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‘There Will Be Blood’ and the Poetry of Paul Thomas Anderson’s Elegant Magnum Opus

Written by Eli F. on December 28, 2017 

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Looking back on this still-young century makes clear that 2007 was a major time for cinematic happenings — and, on the basis of this retrospective, one we’re not quite through with ten years on. One’s mind might quickly flash to a few big titles that will be represented, but it is the plurality of both festival and theatrical premieres that truly surprises: late works from old masters, debuts from filmmakers who’ve since become some of our most-respected artists, and mid-career turning points that didn’t necessarily announce themselves as such at the time. Join us as an assembled team, many of whom were coming of age that year, takes on their favorites.

Paul Thomas Anderson is, at heart, a poet. While firmly on the side of traditional narrative cinema, his films have always favored aesthetic and textual lyricism over purely prosaic storytelling, even the masterfully precise prose of professed heroes such as Huston and Kubrick. Anderson is inclined to rhyme, to paint images and movements from his rawest expressive impulses. What this, often, is that he vacillates between a kind of hysterical narrative maximalism, a sprawling tapestry of people, places, and events (e.g. Boogie NightsMagnolia) and an oppressive interiority, a hypnotic world of claustrophobic abstraction that, more than occasionally, strains the limits of coherency. (I’ve seen people who adore The Master and people who despise it, but both respond equally with ragged bafflement when asked to parse that film for a discernible meaning.)

There Will Be Blood, Anderson’s epic poem of period cinema set in the age of robber-barons and California mining rushes, elegantly bridges and hones the writer-director’s divergent impulses. Interior yet epic, focused yet vast, coherent yet cryptic, historical yet personal; it feels more singular, significant and fully realized than any Anderson project before or since, and at ten years old remains the magnum opus of an American master.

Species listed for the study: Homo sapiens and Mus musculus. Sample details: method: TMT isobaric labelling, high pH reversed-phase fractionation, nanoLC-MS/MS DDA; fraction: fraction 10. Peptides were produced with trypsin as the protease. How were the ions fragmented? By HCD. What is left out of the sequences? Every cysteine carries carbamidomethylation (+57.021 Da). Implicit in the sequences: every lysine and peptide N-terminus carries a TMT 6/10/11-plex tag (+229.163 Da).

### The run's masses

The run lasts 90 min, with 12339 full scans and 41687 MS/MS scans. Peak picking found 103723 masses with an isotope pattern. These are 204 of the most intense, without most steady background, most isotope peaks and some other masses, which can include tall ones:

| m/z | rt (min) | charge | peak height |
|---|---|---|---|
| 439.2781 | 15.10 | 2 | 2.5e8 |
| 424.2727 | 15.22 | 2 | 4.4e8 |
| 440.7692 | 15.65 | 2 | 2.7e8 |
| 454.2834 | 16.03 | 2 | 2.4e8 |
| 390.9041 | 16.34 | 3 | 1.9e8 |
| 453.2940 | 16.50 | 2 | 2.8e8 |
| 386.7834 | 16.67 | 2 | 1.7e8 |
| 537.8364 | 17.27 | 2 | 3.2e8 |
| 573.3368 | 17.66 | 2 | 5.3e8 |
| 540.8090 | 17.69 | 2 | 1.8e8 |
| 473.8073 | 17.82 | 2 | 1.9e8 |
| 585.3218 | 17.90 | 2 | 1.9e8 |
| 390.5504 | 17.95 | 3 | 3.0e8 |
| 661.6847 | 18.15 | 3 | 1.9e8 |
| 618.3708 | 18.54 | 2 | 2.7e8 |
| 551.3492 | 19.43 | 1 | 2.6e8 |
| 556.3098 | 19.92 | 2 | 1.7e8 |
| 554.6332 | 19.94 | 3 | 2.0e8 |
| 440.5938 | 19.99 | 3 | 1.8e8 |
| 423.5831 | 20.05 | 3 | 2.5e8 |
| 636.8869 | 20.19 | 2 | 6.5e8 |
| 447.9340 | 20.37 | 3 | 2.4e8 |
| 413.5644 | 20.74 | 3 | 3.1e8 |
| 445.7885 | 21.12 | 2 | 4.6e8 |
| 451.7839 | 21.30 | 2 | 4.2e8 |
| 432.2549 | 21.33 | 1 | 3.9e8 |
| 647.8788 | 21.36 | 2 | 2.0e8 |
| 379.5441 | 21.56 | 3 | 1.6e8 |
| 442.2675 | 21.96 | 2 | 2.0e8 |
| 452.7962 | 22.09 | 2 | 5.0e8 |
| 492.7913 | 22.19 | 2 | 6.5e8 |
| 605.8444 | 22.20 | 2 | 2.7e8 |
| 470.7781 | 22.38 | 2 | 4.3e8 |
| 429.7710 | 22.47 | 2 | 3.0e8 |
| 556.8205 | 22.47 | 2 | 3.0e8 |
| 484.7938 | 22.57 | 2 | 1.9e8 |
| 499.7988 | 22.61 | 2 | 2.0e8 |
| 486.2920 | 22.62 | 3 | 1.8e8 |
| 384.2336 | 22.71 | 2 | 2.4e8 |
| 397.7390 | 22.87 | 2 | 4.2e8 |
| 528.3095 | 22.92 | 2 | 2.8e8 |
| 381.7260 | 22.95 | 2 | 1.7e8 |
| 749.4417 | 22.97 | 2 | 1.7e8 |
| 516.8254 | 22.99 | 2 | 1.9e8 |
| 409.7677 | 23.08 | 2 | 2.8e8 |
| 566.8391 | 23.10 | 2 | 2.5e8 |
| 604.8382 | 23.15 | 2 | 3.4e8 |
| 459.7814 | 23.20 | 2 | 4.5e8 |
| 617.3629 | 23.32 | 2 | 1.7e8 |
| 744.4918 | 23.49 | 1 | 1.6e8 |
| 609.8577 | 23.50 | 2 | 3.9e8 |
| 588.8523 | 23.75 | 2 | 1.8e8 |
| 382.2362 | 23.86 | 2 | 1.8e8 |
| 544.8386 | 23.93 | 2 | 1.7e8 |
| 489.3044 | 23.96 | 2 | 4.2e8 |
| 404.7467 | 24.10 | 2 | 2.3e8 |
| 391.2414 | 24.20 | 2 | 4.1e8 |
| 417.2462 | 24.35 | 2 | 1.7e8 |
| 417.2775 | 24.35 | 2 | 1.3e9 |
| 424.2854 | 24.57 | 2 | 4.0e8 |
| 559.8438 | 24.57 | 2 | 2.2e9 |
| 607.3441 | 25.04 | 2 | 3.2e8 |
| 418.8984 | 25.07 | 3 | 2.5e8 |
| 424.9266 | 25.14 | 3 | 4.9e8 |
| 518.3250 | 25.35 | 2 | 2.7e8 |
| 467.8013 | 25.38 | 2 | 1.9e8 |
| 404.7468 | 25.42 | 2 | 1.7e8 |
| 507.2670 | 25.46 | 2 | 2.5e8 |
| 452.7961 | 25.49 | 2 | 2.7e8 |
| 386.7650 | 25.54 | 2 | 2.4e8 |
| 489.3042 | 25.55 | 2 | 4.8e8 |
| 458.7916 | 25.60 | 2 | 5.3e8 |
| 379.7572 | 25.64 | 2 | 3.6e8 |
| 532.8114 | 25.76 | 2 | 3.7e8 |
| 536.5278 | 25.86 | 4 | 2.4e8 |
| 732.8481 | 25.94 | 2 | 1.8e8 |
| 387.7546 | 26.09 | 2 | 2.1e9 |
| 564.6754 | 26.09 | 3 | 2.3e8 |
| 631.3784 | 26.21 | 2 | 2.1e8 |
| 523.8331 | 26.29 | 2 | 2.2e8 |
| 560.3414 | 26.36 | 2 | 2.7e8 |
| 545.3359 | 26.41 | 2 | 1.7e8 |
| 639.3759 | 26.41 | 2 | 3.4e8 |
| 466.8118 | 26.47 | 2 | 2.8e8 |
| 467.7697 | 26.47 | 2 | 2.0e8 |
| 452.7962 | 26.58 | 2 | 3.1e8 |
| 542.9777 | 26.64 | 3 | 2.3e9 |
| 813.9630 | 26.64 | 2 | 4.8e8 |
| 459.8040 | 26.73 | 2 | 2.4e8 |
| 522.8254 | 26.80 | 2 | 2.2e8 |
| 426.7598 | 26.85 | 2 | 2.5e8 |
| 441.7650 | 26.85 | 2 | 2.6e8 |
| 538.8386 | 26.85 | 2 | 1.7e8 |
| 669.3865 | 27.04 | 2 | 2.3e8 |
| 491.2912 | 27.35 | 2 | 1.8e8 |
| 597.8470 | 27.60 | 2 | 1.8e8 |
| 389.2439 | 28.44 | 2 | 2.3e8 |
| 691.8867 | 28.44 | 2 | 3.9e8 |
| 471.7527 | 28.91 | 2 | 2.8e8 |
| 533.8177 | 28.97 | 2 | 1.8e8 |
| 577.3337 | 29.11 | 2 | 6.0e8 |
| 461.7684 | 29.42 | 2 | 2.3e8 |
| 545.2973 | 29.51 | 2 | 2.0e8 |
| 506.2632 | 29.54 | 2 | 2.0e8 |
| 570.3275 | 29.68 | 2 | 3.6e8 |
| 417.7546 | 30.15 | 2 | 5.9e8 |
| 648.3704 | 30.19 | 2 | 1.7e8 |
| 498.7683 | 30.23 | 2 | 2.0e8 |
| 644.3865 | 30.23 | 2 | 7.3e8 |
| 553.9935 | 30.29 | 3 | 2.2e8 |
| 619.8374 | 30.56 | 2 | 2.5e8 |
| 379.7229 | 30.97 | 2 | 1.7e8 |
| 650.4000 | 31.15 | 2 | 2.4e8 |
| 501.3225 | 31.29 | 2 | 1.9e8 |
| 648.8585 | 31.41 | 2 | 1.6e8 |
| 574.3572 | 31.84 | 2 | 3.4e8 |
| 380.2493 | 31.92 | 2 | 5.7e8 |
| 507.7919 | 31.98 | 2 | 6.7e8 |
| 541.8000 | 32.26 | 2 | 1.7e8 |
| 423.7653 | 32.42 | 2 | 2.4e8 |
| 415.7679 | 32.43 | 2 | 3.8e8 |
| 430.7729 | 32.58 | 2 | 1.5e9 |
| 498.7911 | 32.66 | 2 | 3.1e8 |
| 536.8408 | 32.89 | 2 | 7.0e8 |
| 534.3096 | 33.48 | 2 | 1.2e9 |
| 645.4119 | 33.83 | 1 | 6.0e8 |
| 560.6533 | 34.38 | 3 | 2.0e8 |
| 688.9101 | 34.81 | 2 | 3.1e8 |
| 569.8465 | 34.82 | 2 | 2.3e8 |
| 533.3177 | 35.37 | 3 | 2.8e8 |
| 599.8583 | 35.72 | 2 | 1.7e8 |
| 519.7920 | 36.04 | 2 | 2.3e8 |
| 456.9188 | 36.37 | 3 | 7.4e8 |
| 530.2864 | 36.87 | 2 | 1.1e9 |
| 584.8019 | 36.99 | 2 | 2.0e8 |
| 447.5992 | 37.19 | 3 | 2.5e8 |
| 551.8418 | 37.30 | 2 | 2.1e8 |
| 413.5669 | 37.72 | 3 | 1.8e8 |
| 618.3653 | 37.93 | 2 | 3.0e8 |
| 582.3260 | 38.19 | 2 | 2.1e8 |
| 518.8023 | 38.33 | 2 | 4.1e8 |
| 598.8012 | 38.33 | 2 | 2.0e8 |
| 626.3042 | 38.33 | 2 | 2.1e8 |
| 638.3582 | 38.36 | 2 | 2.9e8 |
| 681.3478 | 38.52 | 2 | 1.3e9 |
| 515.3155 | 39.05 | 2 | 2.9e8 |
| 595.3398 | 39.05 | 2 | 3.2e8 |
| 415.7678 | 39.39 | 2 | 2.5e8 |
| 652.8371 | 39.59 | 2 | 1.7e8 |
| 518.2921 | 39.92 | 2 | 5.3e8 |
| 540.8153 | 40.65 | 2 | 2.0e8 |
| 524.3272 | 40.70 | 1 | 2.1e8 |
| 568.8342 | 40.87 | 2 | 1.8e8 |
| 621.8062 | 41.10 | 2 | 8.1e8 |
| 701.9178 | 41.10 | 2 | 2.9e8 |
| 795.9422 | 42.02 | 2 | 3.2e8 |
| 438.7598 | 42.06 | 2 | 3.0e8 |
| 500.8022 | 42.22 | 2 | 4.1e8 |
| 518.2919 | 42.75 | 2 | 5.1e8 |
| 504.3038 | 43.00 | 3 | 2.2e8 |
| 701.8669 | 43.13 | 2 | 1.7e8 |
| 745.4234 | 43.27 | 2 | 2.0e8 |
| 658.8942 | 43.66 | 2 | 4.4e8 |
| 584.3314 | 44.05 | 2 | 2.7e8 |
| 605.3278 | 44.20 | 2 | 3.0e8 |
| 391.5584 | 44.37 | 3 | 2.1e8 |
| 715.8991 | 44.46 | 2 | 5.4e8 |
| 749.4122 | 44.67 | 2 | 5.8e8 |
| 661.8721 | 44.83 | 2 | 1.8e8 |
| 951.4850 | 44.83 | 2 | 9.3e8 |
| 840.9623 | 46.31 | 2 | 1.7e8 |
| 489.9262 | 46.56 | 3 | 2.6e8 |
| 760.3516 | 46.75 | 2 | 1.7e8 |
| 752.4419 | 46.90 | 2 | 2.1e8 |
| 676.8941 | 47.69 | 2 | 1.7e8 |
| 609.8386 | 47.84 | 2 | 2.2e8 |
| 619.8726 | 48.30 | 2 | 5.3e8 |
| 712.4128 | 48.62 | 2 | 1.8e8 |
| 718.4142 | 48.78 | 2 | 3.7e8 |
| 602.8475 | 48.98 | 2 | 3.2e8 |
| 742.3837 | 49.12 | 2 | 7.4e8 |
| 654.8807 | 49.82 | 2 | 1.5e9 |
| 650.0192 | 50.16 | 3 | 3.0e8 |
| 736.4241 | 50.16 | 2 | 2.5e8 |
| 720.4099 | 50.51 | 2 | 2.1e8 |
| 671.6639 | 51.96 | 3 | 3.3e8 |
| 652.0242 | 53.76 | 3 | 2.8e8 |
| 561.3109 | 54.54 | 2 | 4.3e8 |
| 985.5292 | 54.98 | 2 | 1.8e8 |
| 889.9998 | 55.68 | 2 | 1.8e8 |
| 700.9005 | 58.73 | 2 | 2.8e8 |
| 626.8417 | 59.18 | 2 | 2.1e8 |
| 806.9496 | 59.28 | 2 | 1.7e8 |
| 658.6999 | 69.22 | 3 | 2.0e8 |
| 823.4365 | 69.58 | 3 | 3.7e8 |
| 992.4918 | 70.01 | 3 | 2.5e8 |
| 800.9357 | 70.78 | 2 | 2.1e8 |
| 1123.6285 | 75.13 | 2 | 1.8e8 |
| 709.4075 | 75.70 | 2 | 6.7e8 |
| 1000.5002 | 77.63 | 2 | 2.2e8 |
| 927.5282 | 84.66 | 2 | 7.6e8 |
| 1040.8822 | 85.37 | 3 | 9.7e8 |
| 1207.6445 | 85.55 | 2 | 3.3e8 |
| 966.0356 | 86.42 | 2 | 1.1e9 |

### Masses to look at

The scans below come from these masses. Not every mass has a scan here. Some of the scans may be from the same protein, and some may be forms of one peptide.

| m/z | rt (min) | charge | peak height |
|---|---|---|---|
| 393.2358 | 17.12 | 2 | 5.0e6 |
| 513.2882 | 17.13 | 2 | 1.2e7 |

There Will Be Blood was adapted — very loosely — from Upton Sinclair’s novel Oil!, about the son of an oil baron brought to moral and political reckoning with his father’s corrupt and exploitative ways. Sinclair, a fiery political activist whose works teased the borderline between fiction and journalism, could not have held storytelling predilections more distant from Anderson’s. It’s indicative of this stark difference in philosophy that Anderson’s vastly altered adaptation flips the story’s focus to the oil baron himself, a fictional composite character named Daniel Plainview. Over the course of thirty years, Plainview ascends from struggling prospector to powerful magnate and beyond, into a stratospheric peak of madness both uniquely his own and archetypically American. (Under the current administration, Anderson’s chronicle of the nihilistic derangement of the ultra-wealthy and the nightmare inversion of the American Dream feels more terrifying than ever.) Bearing warped, dreamlike echoes of Citizen Kane by way of The Treasure of Sierra Madre and even 2001: A Space Odyssey, the entire film is rendered as both haunting character study and chronicle of the fiery clash of elemental forces — capitalism and Christianity, individuals and communities, oil and blood — from which sprang American modernity.

Daniel Day-Lewis is known by reputation as a “big” actor; he does not merely “act,” but acts with a theatrical, snarling, scene-devouring intensity. It’s a polarizing quality, to be sure, but in Daniel Plainview, Day-Lewis is given the ultimate role for his stature. Present onscreen in nearly every scene his eyes bulge and dart, reptilian, about the frame; his body sits in cool, coiled stillness before springing into violent gesticulations when Plainview is challenged; his voice, nearly unheard for the entirety of the film’s extended (and nakedly 2001-inspired) prologue, thunders and bellows with false congeniality, a slowly cracking facade of showmanship that groans and seethes with rage against Plainview’s world and perpetual emptiness within.

Plainview, a towering figure of ferocity and obsession, is capitalism itself. He is a man whose individualism, resourcefulness, and self-determination initially lift him out of the margins of society and the pits of the earth, only to further and further escalate as more power, wealth, and attention fall into his lap. By the end of the story’s three-decade span, the very same qualities that empowered Plainview to lift himself up by his bootstraps have continued to grow and mutate unabated, warping him more and more into a fiery, Nietzschean demon, an arch figure of solitude, misanthropy, paranoia, and senseless domination.